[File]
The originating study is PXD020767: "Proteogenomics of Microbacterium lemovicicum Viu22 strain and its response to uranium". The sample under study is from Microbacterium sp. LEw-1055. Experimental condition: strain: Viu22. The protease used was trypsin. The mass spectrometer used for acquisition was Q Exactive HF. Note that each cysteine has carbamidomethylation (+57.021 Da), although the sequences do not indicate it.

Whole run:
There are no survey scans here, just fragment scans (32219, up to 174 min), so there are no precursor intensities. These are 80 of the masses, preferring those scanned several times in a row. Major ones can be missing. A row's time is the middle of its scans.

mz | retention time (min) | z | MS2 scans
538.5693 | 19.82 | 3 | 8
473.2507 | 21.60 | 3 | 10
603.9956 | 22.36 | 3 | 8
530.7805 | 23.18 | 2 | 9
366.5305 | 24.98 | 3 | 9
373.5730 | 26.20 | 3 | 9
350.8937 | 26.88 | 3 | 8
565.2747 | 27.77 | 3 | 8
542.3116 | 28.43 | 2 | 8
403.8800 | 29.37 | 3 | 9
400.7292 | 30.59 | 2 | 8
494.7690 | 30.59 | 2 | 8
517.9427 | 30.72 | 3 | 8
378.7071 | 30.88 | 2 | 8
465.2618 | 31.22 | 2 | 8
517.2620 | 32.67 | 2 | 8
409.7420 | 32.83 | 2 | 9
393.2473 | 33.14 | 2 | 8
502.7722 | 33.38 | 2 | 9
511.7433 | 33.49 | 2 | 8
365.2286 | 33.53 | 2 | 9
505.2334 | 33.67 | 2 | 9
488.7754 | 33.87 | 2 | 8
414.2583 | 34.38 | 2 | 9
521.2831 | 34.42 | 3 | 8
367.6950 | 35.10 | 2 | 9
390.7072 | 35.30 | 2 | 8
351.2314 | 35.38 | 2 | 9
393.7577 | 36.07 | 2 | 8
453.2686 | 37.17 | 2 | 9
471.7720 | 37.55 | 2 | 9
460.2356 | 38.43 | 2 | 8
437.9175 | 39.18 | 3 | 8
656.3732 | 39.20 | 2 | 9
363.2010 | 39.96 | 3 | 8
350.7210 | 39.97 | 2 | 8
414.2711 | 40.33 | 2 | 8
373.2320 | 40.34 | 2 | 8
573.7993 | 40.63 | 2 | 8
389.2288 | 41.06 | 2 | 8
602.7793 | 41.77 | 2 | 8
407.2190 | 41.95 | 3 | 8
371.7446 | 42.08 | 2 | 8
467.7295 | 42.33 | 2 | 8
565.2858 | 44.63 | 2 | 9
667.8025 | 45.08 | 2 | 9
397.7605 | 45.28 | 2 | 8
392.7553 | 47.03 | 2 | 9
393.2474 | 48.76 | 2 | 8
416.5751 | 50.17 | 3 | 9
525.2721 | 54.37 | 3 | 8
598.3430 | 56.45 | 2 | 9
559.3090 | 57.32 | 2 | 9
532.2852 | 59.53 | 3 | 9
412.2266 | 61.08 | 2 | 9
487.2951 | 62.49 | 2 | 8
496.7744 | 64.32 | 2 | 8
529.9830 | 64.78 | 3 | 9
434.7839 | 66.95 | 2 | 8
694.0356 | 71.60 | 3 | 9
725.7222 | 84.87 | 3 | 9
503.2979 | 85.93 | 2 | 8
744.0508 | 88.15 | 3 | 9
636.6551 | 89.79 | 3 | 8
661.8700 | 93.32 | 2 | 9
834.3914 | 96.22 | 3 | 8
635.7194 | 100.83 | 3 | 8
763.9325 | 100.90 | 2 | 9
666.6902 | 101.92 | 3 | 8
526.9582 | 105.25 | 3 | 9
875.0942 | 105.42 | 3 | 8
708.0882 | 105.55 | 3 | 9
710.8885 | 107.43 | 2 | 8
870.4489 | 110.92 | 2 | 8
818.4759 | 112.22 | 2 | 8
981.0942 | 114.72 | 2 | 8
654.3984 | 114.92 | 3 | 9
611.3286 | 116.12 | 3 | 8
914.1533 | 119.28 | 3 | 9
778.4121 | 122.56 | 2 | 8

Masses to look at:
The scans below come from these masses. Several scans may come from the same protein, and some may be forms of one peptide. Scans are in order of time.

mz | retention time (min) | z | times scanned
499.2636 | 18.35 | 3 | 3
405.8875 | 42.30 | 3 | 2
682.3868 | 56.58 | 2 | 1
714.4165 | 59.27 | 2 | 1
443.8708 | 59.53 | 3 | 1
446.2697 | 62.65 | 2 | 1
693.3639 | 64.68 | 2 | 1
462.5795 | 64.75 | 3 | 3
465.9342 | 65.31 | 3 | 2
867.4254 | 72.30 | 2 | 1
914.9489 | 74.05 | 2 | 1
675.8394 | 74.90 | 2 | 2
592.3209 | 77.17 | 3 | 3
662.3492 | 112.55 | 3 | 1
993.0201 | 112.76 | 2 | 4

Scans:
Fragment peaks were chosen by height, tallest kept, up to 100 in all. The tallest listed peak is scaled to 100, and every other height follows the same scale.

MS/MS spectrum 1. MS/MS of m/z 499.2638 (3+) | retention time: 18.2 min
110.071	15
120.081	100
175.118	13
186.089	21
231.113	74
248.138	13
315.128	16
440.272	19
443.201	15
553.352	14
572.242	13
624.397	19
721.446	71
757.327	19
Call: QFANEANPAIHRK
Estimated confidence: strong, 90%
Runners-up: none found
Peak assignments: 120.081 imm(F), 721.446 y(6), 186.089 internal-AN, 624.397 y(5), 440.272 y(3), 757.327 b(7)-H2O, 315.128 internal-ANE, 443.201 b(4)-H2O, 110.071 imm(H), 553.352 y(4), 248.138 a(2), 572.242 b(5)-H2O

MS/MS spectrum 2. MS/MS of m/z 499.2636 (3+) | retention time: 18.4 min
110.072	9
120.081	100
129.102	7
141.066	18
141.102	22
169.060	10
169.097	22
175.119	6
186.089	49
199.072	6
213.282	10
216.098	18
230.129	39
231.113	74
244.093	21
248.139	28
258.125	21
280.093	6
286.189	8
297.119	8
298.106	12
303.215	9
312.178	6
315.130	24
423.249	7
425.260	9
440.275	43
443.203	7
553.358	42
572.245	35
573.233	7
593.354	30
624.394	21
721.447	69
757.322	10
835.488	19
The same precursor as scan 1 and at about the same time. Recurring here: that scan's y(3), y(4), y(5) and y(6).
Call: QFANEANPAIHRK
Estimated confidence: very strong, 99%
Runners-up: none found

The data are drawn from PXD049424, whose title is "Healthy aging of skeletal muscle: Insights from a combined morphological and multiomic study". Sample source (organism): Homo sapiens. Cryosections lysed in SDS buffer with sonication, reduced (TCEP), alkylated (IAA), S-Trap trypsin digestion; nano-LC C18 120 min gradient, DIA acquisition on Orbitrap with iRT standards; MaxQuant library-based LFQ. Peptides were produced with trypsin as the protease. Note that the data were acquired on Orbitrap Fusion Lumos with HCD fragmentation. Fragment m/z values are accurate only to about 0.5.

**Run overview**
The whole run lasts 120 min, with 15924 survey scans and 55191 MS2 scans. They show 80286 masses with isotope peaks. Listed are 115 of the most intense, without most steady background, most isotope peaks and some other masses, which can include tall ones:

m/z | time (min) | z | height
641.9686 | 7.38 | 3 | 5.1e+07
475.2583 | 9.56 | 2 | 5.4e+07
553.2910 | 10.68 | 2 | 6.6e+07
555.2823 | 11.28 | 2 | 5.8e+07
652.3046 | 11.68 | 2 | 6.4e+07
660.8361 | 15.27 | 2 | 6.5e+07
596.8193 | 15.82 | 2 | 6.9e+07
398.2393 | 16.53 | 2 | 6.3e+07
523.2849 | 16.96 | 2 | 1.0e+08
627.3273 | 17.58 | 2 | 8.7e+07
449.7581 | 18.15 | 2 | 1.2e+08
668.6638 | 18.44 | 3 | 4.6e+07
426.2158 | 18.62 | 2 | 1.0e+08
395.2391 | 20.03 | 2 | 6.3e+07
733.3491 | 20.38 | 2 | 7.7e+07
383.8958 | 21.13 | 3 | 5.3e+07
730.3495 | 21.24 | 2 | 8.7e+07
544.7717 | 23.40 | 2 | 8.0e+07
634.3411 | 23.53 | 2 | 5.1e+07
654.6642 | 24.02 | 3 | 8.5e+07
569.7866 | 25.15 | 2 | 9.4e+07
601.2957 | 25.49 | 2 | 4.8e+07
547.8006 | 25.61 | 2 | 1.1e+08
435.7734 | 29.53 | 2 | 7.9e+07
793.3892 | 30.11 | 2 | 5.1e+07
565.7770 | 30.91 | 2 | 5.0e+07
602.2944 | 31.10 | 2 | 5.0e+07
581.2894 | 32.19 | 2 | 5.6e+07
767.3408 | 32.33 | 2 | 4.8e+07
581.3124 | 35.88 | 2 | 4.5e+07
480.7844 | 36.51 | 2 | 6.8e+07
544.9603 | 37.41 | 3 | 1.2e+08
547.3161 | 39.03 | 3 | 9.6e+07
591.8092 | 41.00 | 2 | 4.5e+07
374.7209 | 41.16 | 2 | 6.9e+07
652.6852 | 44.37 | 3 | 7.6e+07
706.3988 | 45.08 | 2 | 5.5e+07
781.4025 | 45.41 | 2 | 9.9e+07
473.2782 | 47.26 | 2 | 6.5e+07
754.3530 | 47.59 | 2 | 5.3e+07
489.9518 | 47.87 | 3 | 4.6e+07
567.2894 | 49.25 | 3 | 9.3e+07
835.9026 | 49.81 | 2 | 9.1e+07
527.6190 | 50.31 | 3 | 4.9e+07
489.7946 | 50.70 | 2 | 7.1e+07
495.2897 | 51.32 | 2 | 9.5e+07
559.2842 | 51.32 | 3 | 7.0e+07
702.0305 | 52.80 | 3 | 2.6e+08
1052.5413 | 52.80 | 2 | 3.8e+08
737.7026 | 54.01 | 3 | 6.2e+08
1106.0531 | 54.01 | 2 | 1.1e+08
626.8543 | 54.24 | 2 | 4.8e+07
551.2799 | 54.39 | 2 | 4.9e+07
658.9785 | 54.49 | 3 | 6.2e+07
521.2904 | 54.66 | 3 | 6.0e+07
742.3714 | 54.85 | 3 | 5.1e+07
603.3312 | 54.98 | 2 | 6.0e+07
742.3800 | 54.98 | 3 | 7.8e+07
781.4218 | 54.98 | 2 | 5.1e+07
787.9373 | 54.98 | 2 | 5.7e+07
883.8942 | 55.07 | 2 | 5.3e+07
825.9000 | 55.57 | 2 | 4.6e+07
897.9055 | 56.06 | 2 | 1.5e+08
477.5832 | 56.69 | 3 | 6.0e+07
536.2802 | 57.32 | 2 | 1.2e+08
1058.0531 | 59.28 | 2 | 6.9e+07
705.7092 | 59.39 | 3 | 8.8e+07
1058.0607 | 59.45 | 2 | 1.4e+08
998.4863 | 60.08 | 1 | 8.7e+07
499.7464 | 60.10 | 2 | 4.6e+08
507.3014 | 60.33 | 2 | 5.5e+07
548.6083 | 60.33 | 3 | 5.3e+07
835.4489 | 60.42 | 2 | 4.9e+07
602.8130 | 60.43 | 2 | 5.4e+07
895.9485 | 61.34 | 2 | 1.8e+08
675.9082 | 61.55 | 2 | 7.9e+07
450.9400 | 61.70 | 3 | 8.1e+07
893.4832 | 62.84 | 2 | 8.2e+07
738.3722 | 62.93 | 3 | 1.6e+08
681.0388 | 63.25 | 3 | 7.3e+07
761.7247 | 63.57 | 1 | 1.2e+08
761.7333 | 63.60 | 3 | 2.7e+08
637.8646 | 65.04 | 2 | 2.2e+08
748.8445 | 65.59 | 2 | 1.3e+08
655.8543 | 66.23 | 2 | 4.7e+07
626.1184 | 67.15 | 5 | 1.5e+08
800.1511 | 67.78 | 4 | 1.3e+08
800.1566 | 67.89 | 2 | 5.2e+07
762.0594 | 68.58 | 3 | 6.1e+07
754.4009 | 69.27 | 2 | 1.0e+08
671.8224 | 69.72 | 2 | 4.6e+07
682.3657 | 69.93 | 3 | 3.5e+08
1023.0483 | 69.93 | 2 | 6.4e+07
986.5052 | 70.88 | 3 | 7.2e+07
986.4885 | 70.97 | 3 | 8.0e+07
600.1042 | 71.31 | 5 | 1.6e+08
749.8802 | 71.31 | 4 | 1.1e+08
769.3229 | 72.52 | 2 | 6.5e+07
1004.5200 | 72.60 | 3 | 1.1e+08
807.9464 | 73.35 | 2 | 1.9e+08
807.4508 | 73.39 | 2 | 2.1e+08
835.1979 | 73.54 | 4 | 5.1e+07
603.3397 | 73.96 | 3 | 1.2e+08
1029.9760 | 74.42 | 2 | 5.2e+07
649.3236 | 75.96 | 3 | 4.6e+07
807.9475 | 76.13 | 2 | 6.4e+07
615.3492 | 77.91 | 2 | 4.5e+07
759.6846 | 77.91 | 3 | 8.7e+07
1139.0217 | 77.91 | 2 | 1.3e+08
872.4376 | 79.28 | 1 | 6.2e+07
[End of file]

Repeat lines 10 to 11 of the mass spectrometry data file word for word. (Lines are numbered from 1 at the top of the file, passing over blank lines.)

373.5730 | 26.20 | 3 | 9
350.8937 | 26.88 | 3 | 8